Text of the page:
Story by Educator Tracey
Recently some of the older Gorton House babies’ room children, who can now walk, have gone for mini-excursions into our spacious grounds with Chamani and another staff member. They have enjoyed being closer to nature and exploring the wider world of The Infants’ Home, while getting to exercise their gross motor muscles.
The children have also been enjoying stories, in particular ‘Dear Zoo’, a classic lift the flap book by Rod Campbell, in which several animals that are unsuitable to be kept as house pets, are sent back to the zoo, until finally the narrator receives a puppy which is kept. It is always a fun read which engages even the smallest of children.
We have also welcomed some new children to Gorton House babies’ room within the last two weeks. They have been amazing in how they have adapted to their new environment, and feeling confident enough to play, eat and sleep and to explore. We expect our new children to become familiar with and attached to one focus educator before they then form relationships with others. So far, they have taken to babies’ room like ducks to water. Well done, babies!
Story by Educator Isabella
The children in Gorton House toddlers have been enjoying sensory exploration, combining sight, sound and feel together, over the last couple of months.
It was a beautiful sunny day outside and what better way to spend it then doing a group sensory experience with the children? We set up large sheets of paper on the concrete floor outside, and the children used different coloured chalk to create various drawings on the paper, combining their creativity and sensory exploration together as I spoke with them about what they could see and feel.
At the conclusion of our sensory experience the children had the opportunity to share what they had drawn with their peers and what they would like to create next time.
Story by Educator Nicky
The Gorton House preschoolers love to explore the grounds of The Infants’ Home, and the goose paddock continues to be one of their favourite places, with many requests for visits so they can play and explore, and observe and engage in the changes they notice as the seasons change.
The children walk to the space in anticipation, predicting and discussing what they may find—will all the fallen autumn leaves still be there? Will the grass still be long? This question of the long grass is quite exciting—they love that the lawn hasn’t been mowed for a little while. In their minds, the children imagine a jungle and pretend they are ferocious animals stalking through the grass searching for prey. Other times they try to run against the resistance of the long grass and finally collapse, their fall cushioned by the padding so much grass provides (the children are sincerely hoping it stays this way forever!). Some children learn how to navigate the tree in the far corner, while others gather to rest around a little makeshift ‘campfire’ which is a resting place built by the children from Robinson House. (The children’s wish is to have a real campfire in the goose paddock one day).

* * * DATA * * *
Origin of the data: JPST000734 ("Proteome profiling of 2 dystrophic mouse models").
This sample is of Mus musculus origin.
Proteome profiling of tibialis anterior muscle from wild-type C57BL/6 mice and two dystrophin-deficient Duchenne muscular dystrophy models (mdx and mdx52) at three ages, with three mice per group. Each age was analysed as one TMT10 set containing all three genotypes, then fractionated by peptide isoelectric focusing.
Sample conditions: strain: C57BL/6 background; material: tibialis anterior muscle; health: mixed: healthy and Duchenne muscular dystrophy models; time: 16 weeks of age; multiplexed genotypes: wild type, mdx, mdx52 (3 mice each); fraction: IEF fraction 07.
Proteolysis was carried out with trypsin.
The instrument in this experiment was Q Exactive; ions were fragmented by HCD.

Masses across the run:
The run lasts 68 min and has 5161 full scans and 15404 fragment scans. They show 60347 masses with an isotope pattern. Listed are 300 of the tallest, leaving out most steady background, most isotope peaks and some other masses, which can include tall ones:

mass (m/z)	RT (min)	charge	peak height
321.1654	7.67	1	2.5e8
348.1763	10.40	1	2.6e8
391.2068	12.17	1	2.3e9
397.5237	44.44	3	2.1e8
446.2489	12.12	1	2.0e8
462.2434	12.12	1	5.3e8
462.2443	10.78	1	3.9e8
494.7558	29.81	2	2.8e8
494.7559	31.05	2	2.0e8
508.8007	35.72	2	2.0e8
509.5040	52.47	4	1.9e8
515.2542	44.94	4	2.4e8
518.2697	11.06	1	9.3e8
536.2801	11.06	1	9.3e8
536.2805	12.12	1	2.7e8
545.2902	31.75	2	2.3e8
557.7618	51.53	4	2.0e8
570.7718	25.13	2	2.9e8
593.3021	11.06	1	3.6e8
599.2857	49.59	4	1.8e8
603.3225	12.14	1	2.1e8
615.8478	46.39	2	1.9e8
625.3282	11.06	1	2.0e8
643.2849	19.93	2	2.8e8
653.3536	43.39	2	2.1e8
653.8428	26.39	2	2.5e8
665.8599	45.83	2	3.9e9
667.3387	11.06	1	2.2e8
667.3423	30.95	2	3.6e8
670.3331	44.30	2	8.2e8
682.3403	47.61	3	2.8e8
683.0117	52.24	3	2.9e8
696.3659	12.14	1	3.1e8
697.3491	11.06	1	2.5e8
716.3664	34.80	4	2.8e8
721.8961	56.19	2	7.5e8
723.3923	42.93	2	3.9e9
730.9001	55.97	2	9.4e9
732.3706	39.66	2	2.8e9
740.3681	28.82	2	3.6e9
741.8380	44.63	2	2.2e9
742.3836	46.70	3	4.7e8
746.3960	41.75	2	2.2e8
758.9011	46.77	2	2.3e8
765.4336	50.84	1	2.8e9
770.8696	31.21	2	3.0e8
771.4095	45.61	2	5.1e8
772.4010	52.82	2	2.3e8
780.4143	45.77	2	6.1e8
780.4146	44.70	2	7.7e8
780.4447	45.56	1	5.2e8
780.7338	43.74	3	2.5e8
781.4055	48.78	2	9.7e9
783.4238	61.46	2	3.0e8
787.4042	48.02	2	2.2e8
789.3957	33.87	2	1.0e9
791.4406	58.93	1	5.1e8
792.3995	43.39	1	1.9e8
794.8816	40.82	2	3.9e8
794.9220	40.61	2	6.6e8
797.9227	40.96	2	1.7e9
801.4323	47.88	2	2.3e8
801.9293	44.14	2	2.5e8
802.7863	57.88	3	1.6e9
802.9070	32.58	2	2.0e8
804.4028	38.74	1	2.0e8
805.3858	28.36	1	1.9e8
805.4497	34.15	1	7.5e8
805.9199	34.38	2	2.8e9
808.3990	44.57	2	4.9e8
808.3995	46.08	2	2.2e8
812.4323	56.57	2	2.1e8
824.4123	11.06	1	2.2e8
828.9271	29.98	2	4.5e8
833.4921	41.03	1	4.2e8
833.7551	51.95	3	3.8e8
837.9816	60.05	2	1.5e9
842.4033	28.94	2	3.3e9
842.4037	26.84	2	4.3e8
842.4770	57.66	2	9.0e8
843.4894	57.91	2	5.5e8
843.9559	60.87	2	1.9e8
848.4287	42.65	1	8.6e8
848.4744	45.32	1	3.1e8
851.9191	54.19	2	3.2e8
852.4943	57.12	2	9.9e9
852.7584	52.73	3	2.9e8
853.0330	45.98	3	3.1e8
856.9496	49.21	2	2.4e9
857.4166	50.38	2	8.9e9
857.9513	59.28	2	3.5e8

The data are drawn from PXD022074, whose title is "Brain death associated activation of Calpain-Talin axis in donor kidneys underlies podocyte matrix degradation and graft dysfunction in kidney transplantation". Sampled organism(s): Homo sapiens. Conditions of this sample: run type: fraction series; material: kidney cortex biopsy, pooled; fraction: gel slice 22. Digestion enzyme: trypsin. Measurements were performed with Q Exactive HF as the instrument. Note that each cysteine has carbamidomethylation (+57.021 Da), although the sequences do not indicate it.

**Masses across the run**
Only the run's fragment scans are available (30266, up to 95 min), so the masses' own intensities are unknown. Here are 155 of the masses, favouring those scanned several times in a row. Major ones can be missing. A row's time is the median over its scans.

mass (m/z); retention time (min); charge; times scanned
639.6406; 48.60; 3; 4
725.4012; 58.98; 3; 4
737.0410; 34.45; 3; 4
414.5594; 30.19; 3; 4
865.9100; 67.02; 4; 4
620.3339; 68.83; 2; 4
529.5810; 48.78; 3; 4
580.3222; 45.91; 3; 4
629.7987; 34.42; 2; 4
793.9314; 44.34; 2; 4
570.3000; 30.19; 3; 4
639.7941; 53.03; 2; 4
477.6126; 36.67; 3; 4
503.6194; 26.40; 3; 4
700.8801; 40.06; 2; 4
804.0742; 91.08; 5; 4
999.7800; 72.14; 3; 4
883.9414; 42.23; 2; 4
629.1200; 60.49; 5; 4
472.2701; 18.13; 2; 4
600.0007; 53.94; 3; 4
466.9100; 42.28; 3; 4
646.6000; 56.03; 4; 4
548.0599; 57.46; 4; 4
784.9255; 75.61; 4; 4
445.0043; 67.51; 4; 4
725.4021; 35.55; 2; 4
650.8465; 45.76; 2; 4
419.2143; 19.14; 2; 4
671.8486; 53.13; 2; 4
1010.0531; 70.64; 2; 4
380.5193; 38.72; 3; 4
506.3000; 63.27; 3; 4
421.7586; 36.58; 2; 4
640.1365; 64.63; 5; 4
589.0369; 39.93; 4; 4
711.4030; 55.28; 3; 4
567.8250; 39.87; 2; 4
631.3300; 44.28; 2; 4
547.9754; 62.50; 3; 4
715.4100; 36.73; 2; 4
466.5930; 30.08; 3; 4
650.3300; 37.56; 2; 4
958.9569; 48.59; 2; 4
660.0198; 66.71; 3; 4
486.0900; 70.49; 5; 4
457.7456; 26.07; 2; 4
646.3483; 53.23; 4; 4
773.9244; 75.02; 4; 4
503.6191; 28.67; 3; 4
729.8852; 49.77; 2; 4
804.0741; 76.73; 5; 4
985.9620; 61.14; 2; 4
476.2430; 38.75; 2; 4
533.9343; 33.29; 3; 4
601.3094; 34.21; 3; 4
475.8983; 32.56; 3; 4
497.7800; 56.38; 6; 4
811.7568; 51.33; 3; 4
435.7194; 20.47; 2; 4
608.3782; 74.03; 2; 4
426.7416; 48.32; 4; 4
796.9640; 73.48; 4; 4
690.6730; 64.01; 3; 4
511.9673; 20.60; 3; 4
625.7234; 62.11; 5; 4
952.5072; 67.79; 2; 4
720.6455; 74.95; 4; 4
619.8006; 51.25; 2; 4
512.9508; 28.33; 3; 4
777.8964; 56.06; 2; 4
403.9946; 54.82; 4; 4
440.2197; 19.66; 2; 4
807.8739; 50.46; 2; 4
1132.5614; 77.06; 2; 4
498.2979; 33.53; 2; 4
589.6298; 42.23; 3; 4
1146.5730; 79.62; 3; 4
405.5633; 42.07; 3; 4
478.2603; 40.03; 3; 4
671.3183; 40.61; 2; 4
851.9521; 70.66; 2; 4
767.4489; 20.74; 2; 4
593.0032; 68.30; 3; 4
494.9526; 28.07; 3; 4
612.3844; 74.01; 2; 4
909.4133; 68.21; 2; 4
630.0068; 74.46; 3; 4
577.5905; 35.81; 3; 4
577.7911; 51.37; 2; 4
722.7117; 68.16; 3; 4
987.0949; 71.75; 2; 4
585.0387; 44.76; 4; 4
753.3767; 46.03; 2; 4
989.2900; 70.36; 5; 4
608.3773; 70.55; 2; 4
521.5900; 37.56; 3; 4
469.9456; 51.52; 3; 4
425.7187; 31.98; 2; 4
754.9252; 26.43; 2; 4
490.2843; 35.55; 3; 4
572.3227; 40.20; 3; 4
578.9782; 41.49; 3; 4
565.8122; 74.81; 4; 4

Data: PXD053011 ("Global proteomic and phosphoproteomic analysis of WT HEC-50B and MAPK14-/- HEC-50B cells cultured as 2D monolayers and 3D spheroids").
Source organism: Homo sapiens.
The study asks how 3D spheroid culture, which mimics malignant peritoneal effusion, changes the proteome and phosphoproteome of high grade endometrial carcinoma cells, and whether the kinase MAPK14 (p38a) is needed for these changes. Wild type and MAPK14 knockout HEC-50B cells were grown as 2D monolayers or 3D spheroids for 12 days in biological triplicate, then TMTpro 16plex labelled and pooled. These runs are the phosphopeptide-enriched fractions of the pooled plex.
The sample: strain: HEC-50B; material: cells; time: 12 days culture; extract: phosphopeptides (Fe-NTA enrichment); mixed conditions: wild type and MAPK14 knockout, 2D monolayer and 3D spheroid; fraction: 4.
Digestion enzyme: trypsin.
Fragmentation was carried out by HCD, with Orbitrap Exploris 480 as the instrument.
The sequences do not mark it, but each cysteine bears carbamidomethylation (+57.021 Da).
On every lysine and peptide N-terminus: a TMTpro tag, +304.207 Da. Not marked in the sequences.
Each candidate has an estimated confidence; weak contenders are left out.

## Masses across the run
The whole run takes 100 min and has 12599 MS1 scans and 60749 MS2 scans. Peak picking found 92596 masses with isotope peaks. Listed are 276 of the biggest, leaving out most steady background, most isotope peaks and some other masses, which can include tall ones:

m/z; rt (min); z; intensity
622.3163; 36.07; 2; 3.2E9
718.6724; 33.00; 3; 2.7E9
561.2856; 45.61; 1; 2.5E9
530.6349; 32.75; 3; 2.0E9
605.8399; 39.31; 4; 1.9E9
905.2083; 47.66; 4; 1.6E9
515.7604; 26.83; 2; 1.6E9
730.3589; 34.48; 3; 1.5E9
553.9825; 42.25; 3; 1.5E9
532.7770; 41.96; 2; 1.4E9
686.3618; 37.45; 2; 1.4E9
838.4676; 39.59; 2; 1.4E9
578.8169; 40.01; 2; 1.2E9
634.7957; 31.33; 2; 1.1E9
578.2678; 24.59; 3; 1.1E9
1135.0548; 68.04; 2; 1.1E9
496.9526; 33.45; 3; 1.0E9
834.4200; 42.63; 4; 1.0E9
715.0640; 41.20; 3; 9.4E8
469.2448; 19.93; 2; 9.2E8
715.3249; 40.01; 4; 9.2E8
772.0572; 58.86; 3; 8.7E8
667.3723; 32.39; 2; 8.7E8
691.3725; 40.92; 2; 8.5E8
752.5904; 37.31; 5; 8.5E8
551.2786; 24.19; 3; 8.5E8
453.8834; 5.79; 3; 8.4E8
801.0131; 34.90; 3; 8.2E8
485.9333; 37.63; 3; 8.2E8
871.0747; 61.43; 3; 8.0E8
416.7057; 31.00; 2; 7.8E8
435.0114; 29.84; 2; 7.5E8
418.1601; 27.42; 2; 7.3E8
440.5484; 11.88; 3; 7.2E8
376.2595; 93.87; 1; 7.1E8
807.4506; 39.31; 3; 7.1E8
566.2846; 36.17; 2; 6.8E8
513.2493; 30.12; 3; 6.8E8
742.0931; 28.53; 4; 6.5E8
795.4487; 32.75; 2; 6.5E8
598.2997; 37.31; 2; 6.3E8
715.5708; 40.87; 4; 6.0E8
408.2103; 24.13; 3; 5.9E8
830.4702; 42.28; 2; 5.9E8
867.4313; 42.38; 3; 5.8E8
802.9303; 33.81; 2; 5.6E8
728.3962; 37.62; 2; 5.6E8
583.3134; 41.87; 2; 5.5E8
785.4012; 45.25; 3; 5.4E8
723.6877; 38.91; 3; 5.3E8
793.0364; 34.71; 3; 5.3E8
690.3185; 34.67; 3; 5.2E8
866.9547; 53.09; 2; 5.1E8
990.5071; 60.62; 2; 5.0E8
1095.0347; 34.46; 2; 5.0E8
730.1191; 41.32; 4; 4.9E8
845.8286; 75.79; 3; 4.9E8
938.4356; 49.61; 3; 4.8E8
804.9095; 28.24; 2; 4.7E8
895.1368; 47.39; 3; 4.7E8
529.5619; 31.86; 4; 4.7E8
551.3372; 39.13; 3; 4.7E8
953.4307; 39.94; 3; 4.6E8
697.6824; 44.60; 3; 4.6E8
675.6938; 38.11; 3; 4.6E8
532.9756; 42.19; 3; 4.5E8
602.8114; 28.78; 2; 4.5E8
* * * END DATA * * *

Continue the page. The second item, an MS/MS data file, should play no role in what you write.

As we connect to this space, the goose paddock, we remind ourselves that we share this land now, and reflect on how we can show respect to this part of country, and to the Darug people, by striving to care for the land, and all its creatures, the way Darug people have for thousands of years. We wonder what it may have been like, all those years ago when it was just Darug, Wangal and Gadigal people living and playing on this land, as we do now. We know they spoke Darug, their own language that we in the preschool room acknowledge daily and try, with the permission of two Darug women, to respectfully learn and share. We discuss the plant and animal life, some native to the land—the KurrungDurrung (paperbark tree) Buru (Kangaroo) Wirriga (goanna) Dingu (dingo)—and others, like domestic cats and dogs and the huge liquid amber tree, that have been introduced.
We’ve come to this space often to read some stories about the experiences of First Nations People after the first fleet arrived—a lot of it wasn’t fair or good, and knowing this means that we can be aware of how decisions made by governments can affect people, and how being aware means that you can speak up for yourself or for others. Incidentally, I always find it interesting that it has been the children who have often chosen for these books to be read in the goose paddock, insisting we read them there. If we are going to the goose paddock, they often ask to take these books, in particular ‘Sorry Day’. I have always supported this… I often wonder if these requests are driven by the children’s knowledge of the importance of country to Aboriginal people, or if it is because it is a place that gives them such a sense of peace, or that it helps them feels closer to and connected to country themselves?